II. Effective Website and SEO with Susan Aleksejczyk / February 26, 5:30 – 7 pm 

Susan Aleksejczyk, designer and content developer for Catskill Muse, will review the best search engine optimization (SEO) techniques to improve search engine results for both new or existing websites. Susan will discuss the best website design and hosting options as well as compatibility with top search engines to help you get high rankings based on relevant searches.

Susan Aleksejczyk has built her career in the advertising and marketing industry. She was previously employed at a NYC marketing firm whose clients included big brands. Susan is currently the Sales and Marketing Coordinator for MTC. Her vast experience in various industries has allowed her to provide her clients with a unique perspective on their marketing and website needs. As owner of Catskill Muse, she concentrates her business on website design best practices and the latest in SEO techniques. 

III. How to Leverage Content Marketing to Boost Reputation and Sales with Simona David / March 26, 5:30 – 7 pm

This workshop will expose participants to the benefits of content marketing such as increasing brand awareness and name recognition, attracting new leads and prospects, increasing sales, and retaining and expanding customer base through a series of case studies and best examples from the industry. Rather than making a direct sales pitch, content marketing engages the audience through valuable creative content, and establishes an emotional connection with the followers, who, in the words of Seth Godin, will become your “tribe.” Examples of content marketing include: how to guides, white papers, newsletters, presentations, blog posts, social media posts, videos, podcasts, infographics, product descriptions, reviews, testimonials, and others.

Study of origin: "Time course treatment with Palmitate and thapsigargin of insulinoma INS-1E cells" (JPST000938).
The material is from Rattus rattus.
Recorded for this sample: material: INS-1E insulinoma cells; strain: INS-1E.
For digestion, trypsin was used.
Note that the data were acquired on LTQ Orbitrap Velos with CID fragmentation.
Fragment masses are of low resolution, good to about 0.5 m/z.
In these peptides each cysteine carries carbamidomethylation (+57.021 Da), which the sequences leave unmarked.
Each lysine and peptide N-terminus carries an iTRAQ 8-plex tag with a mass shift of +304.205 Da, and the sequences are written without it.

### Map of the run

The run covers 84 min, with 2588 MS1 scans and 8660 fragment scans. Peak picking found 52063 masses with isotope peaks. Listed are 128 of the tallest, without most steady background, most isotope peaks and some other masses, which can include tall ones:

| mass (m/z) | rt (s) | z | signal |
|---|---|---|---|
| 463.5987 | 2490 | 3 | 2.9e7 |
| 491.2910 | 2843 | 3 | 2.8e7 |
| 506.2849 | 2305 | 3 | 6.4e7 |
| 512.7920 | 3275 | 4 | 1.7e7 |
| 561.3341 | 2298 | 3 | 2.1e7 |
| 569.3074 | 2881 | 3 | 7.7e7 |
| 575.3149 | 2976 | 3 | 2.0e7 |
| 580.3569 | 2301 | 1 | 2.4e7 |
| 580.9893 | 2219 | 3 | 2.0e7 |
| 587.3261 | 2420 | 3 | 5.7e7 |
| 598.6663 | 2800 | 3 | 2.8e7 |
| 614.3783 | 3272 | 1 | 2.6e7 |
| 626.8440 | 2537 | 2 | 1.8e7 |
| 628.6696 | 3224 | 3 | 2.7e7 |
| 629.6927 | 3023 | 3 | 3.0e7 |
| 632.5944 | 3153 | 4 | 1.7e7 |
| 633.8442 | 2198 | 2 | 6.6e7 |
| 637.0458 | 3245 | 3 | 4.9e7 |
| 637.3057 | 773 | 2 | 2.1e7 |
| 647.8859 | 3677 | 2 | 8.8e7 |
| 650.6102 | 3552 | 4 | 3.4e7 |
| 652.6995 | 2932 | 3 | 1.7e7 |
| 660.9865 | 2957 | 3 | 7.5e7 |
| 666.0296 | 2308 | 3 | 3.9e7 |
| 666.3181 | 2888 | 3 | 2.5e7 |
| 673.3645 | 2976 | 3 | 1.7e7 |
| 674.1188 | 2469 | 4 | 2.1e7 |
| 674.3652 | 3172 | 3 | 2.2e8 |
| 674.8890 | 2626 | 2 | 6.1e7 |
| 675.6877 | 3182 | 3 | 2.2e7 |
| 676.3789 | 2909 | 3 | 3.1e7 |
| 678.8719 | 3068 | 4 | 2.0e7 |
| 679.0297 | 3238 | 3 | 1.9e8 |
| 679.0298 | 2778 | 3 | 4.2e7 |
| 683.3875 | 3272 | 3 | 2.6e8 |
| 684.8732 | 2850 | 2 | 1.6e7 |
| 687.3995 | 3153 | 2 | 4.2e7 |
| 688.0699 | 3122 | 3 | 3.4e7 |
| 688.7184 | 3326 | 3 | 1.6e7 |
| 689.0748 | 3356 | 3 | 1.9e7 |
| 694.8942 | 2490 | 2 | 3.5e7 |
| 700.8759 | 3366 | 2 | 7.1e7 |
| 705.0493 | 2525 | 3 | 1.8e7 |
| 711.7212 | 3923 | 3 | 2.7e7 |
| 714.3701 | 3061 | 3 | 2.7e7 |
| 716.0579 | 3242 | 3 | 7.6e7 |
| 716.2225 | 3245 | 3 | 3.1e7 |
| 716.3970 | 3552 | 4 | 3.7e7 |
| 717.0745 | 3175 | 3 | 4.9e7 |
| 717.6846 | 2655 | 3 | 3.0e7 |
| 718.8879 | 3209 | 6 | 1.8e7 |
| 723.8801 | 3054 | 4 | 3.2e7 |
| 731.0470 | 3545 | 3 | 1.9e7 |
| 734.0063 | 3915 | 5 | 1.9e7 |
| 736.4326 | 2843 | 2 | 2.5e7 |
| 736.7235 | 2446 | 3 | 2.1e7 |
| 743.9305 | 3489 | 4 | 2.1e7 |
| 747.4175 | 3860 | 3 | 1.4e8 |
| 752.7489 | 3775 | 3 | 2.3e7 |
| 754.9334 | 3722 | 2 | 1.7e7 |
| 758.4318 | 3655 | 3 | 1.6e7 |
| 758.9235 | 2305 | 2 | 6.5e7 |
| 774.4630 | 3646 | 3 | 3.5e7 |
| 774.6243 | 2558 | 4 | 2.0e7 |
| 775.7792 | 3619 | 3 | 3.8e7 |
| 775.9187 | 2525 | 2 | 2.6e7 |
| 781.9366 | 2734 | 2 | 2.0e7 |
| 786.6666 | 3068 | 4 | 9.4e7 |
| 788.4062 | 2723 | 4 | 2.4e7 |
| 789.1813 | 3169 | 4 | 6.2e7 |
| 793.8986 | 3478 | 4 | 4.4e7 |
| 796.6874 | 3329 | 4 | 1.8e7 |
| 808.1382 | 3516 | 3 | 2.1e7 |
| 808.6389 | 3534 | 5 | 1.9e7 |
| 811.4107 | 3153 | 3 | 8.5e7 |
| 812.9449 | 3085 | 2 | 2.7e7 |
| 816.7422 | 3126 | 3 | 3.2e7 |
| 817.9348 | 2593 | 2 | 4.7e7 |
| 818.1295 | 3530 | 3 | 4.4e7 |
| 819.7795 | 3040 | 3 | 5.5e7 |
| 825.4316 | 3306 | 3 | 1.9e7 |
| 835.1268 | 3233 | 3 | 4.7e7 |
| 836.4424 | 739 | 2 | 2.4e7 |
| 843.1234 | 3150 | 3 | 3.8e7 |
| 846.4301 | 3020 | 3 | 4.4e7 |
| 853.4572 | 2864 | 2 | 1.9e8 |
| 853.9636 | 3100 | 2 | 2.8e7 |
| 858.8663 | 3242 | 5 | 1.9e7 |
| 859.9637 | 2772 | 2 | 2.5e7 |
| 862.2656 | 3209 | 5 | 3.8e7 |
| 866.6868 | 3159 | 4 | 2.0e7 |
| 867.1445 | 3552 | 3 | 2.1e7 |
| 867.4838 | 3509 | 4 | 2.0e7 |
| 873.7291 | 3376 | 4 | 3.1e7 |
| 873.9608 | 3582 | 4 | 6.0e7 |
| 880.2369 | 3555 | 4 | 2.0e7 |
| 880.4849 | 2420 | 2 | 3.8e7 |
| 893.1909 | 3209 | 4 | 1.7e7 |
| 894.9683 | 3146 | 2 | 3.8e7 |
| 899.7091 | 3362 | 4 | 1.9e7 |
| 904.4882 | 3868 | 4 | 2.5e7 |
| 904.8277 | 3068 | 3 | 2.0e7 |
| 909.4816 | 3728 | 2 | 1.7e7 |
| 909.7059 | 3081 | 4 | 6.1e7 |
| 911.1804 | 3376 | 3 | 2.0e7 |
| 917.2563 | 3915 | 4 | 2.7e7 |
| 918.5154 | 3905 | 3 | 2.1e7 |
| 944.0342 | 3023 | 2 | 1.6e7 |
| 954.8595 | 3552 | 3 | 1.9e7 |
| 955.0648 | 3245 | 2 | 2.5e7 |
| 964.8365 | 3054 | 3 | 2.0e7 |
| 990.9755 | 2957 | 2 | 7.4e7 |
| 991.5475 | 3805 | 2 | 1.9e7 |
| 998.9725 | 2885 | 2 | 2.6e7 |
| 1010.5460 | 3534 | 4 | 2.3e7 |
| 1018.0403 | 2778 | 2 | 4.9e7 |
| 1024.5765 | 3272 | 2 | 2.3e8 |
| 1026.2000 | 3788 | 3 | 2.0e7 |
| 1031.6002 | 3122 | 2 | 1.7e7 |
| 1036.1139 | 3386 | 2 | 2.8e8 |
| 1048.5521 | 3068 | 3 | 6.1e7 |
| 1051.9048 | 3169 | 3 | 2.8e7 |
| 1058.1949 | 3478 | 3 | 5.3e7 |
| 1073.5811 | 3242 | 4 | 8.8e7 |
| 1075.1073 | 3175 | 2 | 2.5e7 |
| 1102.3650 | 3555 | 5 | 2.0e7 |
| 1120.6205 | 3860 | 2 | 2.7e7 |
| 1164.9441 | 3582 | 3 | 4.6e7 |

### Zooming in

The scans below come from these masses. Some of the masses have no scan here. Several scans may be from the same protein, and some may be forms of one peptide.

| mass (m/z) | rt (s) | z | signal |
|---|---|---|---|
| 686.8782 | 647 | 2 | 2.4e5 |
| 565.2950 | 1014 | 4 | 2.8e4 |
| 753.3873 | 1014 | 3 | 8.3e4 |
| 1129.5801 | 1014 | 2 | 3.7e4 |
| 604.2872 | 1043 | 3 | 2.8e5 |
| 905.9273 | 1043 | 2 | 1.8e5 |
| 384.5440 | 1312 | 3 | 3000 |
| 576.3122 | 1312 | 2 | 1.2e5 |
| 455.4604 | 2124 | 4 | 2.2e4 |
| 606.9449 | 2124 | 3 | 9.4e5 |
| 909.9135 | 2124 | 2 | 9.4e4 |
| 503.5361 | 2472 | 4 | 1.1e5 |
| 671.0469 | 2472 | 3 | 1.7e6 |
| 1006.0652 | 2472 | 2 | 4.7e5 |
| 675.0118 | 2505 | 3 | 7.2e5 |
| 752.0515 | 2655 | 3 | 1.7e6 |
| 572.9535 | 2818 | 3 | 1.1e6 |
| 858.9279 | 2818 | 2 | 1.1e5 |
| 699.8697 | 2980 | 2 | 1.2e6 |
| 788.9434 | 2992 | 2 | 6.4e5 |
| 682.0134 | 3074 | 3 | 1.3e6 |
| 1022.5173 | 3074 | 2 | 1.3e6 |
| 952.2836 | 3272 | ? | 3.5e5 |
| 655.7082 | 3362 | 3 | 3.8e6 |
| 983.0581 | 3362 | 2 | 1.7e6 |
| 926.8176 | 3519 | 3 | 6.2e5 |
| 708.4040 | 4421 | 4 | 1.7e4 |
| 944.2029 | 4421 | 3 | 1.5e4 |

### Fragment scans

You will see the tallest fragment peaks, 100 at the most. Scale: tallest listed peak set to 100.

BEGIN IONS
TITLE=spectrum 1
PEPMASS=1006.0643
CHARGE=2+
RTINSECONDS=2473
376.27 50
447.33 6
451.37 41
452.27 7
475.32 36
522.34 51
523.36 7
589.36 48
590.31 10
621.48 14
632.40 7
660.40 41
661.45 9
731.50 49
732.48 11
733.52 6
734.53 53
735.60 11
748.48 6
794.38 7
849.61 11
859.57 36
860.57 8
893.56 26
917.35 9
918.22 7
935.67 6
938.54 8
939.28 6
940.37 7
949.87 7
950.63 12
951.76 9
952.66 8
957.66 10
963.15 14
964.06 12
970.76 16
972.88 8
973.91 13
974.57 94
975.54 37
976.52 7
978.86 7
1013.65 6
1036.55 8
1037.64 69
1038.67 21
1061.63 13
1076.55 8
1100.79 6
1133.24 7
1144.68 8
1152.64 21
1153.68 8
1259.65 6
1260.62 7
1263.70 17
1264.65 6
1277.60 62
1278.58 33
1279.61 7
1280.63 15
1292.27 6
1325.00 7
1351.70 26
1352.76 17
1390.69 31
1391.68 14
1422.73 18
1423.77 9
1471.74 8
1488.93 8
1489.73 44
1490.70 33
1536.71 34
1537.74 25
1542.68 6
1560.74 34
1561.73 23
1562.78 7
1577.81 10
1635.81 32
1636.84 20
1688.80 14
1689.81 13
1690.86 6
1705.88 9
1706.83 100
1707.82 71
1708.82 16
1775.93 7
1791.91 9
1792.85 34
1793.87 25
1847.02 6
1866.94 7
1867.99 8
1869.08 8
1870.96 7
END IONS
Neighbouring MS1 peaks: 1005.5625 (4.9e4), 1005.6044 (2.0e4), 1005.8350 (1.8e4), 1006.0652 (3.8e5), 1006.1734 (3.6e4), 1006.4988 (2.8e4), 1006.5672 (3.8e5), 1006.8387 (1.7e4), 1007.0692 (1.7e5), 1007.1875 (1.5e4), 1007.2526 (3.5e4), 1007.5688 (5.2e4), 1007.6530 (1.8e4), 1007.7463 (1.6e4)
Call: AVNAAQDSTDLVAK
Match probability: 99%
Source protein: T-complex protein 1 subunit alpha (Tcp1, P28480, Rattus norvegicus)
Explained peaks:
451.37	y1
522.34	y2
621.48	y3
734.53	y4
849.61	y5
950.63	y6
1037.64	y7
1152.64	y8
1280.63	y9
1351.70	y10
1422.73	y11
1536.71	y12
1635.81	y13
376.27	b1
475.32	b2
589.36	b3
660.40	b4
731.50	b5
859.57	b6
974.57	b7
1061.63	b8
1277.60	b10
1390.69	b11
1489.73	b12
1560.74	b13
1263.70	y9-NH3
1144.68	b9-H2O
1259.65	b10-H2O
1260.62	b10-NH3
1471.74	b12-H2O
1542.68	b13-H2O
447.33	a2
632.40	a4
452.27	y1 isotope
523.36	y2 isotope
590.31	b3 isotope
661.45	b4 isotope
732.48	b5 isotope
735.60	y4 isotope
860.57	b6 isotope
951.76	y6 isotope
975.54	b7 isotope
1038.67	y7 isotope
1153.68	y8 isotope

Simona David is a media consultant with over a decade of experience in the publishing and marketing industry. Ms. David has worked with lobbyists, award-winning advertising executives, travel and tourism professionals, artists, writers, entrepreneurs, and non-profit organizations. Her website is simonadavid.com.

IV. Grant Writing with Peg Ellsworth / April 30, 5:30 – 7 pm

This workshop will help equip participants with the tools needed to search and solicit grants from State, Federal and Local sources. Peg Ellsworth will discuss the basic dos and don’ts in soliciting grants and best practices for developing successful applications. She will also cover resources available from NY State as part of the Consolidated Funding Application for both businesses and not-for-profit organizations.